International Day for the Elimination of Sexual Violence in Conflict (June 19)
Victims need more help and protection – Encouraging words must be followed by actions (Press Release)
On Monday – on the occasion of the International Day for the Elimination of Sexual Violence in Conflict (June 19) – the Society for Threatened Peoples (STP) demanded the international community to show more effort to protect women and girls in armed conflicts. “All the beautiful words and resolutions of the United Nations won’t help if the victims of sexual violence aren’t actually protected and if the perpetrators remain unpunished, as in Darfur in the West of Sudan, in Iraq, or in the Philippines, for example”, explained Ulrich Delius, the STP’s Director, in Göttingen.
The human rights activist emphasized that the number of blue helmets in Darfur should not be reduced, or else refugees and the village communities will be exposed to even greater dangers. On June 27, 2017, the World Security Council will most probably decide to reduce the number of UN soldiers in Darfur by 30 percent – and the African Union is even planning to withdraw 44 percent of its military personnel from UNAMID, the joint peace mission with the UN. Organizations of the more than two million Darfur refugees and lawyers from western Sudan have criticized the plans because the civilian population will not be safe, as women and girls are frequently abducted by militiamen. There are many cases of rape.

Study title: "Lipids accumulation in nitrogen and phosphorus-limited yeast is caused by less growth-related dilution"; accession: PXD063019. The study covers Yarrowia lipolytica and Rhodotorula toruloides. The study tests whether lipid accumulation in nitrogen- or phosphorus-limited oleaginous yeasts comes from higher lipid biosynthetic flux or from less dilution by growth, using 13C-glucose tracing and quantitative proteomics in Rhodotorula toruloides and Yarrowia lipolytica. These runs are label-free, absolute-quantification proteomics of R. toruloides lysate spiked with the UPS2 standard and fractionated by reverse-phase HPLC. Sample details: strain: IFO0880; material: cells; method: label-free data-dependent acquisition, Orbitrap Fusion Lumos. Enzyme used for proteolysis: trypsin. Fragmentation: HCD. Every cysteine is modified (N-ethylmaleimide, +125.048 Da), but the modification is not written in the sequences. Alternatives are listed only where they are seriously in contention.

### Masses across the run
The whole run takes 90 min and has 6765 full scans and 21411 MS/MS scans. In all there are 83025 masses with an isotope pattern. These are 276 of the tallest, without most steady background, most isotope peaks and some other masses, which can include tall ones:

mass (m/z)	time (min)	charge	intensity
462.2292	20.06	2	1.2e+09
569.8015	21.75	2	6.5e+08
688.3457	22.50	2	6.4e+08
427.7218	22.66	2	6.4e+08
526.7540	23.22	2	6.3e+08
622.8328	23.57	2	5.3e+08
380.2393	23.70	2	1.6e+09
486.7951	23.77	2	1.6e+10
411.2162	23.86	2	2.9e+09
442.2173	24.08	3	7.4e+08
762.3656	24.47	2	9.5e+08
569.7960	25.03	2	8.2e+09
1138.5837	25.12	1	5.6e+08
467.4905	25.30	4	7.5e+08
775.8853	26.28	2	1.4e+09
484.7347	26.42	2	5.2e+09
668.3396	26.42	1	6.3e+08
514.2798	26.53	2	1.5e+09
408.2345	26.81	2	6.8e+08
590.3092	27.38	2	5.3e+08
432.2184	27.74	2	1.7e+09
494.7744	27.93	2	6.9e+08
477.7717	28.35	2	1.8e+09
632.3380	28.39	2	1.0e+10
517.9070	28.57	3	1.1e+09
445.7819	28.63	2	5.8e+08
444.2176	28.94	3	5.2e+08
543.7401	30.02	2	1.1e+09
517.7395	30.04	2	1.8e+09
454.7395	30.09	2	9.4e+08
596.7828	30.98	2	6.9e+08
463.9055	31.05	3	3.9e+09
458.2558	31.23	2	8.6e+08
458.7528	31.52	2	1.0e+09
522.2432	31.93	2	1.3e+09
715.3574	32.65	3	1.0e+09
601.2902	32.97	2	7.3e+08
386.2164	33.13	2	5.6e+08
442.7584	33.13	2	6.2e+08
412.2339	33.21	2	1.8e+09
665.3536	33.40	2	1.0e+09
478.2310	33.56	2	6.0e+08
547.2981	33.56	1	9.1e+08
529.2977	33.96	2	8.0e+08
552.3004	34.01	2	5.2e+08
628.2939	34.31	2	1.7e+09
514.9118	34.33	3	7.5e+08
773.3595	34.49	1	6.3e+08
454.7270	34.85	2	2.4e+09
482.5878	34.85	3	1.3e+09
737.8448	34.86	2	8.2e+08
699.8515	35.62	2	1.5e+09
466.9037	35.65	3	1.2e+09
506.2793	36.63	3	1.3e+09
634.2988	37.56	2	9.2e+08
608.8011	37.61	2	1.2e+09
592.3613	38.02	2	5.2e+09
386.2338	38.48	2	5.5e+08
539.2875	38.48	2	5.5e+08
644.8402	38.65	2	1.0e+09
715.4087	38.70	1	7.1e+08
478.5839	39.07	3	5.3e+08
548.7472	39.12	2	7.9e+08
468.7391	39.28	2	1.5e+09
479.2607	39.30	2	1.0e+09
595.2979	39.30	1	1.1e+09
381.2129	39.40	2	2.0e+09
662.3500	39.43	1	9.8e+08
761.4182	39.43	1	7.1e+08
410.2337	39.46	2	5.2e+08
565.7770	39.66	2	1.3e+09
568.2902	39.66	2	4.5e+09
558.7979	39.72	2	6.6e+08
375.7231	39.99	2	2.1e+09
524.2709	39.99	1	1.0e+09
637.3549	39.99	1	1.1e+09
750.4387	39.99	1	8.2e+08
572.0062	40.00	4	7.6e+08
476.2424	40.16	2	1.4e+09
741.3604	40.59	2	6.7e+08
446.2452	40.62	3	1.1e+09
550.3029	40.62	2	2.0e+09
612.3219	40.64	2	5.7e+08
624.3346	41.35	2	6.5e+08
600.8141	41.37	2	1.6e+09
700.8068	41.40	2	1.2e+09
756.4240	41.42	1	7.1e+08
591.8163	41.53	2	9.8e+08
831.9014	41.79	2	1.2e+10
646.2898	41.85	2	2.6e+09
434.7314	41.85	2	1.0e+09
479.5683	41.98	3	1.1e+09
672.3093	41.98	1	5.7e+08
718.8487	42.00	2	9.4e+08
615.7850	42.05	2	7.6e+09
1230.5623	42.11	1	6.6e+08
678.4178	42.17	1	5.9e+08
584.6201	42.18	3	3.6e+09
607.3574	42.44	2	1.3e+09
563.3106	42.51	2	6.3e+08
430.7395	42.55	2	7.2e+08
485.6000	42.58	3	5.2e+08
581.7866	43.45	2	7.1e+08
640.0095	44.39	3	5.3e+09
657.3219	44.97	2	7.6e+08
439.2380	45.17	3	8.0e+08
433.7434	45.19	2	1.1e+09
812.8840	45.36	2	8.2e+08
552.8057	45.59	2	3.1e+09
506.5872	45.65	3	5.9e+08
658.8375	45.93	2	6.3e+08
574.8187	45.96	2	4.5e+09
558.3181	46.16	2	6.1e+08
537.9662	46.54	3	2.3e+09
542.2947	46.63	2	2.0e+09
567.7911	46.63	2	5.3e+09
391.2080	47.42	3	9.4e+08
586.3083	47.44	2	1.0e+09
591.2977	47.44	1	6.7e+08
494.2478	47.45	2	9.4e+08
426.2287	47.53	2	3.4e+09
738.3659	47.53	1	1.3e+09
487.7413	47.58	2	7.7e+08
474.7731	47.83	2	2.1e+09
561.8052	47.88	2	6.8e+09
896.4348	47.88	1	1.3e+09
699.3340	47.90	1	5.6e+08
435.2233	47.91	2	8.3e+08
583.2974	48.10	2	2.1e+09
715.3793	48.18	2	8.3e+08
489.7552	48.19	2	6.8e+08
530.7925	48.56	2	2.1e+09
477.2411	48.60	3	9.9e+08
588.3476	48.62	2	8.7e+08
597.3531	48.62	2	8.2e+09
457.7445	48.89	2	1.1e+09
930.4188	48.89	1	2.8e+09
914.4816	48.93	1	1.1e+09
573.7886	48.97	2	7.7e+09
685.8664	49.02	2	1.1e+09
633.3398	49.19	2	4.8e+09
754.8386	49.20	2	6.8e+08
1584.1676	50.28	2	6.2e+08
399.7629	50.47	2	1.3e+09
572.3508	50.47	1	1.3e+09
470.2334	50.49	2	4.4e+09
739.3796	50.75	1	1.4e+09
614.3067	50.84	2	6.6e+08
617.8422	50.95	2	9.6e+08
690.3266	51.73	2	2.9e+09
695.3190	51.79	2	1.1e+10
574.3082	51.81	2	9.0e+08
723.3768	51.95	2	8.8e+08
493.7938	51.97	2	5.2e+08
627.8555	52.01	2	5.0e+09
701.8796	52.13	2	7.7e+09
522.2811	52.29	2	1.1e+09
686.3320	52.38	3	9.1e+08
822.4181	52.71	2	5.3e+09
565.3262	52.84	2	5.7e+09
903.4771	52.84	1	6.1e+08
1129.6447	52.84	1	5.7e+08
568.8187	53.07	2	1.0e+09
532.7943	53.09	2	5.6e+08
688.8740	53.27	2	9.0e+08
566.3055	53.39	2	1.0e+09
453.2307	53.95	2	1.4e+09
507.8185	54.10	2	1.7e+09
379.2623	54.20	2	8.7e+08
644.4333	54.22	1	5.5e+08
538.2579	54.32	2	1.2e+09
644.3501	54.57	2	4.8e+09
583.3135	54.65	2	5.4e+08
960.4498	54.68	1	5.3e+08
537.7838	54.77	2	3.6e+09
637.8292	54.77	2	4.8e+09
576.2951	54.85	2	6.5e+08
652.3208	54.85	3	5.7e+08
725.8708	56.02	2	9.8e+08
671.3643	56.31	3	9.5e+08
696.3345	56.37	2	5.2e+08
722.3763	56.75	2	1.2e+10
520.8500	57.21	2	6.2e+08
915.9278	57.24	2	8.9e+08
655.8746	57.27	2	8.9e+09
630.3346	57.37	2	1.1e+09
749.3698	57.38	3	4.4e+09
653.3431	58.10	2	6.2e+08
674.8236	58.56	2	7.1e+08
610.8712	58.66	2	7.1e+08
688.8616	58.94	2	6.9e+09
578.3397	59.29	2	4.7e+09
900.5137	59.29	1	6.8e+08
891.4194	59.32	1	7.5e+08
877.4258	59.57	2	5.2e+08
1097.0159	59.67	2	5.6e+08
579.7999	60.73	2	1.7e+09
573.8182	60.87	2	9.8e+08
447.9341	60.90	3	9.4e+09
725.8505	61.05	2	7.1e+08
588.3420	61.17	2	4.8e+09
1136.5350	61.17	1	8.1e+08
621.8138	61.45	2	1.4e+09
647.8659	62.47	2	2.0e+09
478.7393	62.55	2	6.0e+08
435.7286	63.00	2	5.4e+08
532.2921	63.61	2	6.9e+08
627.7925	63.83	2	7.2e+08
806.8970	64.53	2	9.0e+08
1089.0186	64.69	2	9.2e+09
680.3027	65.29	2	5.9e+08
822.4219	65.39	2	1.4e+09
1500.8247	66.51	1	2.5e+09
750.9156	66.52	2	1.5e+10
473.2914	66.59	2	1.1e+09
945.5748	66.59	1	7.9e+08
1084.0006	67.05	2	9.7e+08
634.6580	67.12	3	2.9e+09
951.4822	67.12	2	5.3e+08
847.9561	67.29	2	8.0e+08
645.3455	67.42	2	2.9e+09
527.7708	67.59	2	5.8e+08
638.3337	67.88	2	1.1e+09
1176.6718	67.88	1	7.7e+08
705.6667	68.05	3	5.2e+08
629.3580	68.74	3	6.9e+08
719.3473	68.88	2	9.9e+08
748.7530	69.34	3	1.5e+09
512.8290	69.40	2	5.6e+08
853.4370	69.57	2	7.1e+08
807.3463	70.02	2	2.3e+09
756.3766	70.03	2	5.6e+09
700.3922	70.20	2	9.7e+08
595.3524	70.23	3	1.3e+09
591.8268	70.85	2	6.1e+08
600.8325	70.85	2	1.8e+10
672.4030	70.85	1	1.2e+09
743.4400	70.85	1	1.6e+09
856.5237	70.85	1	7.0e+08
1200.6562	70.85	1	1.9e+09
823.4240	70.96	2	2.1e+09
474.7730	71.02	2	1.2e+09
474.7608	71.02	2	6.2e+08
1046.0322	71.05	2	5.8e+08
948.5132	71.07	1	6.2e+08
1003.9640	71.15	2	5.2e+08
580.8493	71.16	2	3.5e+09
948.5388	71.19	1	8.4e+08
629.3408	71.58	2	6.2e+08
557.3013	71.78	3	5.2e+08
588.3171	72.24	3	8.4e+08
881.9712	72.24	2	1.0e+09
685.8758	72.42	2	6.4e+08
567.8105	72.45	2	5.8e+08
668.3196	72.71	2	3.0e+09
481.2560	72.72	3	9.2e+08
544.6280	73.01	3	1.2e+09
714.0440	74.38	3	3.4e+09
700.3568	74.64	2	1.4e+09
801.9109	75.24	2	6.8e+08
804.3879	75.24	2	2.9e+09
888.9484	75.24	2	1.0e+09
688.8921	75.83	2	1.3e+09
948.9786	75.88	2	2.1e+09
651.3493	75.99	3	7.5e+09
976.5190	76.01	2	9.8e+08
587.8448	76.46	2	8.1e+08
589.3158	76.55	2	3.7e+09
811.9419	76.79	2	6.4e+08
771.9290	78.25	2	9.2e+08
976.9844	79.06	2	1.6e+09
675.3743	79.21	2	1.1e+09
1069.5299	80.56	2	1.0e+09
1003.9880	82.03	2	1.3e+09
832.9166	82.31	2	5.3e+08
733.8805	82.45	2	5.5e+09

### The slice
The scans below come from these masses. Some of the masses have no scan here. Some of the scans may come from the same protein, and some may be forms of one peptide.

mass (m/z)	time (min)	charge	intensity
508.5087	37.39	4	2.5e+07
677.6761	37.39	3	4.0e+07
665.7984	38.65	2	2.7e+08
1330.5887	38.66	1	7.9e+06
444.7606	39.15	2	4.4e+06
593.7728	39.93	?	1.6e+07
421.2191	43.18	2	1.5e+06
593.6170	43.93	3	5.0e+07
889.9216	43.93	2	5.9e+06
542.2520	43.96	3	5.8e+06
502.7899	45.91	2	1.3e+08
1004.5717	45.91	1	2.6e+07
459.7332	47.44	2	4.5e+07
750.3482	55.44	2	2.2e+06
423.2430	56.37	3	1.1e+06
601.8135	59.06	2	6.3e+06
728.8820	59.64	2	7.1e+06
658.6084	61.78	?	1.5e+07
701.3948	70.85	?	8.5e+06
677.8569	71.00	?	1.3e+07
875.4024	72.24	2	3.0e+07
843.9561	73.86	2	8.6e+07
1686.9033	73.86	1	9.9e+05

Delius also mentioned the tragic fate of the more than 1,800 Yazidi women in Iraq who were abducted by the terrorist organization “Islamic State” and are abused as sex slaves. “The abducted women are victims of genocide, and they must not be forgotten. There must be more efforts to set them free – as soon as possible,” the STP’s Director demanded.
“There should have been more criticism from the international community in May 2017, when Duterte, the President of the Philippines, incited the soldiers and militiamen to commit sexual violence against the civilian population,” Delius said. “The indigenous Lumad have repeatedly become victims of militiamen and soldiers.”
The STP also criticized the position the German federal government. “If one is serious about condemning sexual violence in conflicts, one should not invite the commander-in-chief of Burma’s army to Germany a few weeks after the UN accused his soldiers of committing mass rape against the Rohingya people in Rakhine state.” General Aung Hlaing had visited Germany in April 2017.
Header Photo: MINUSMA via Flickr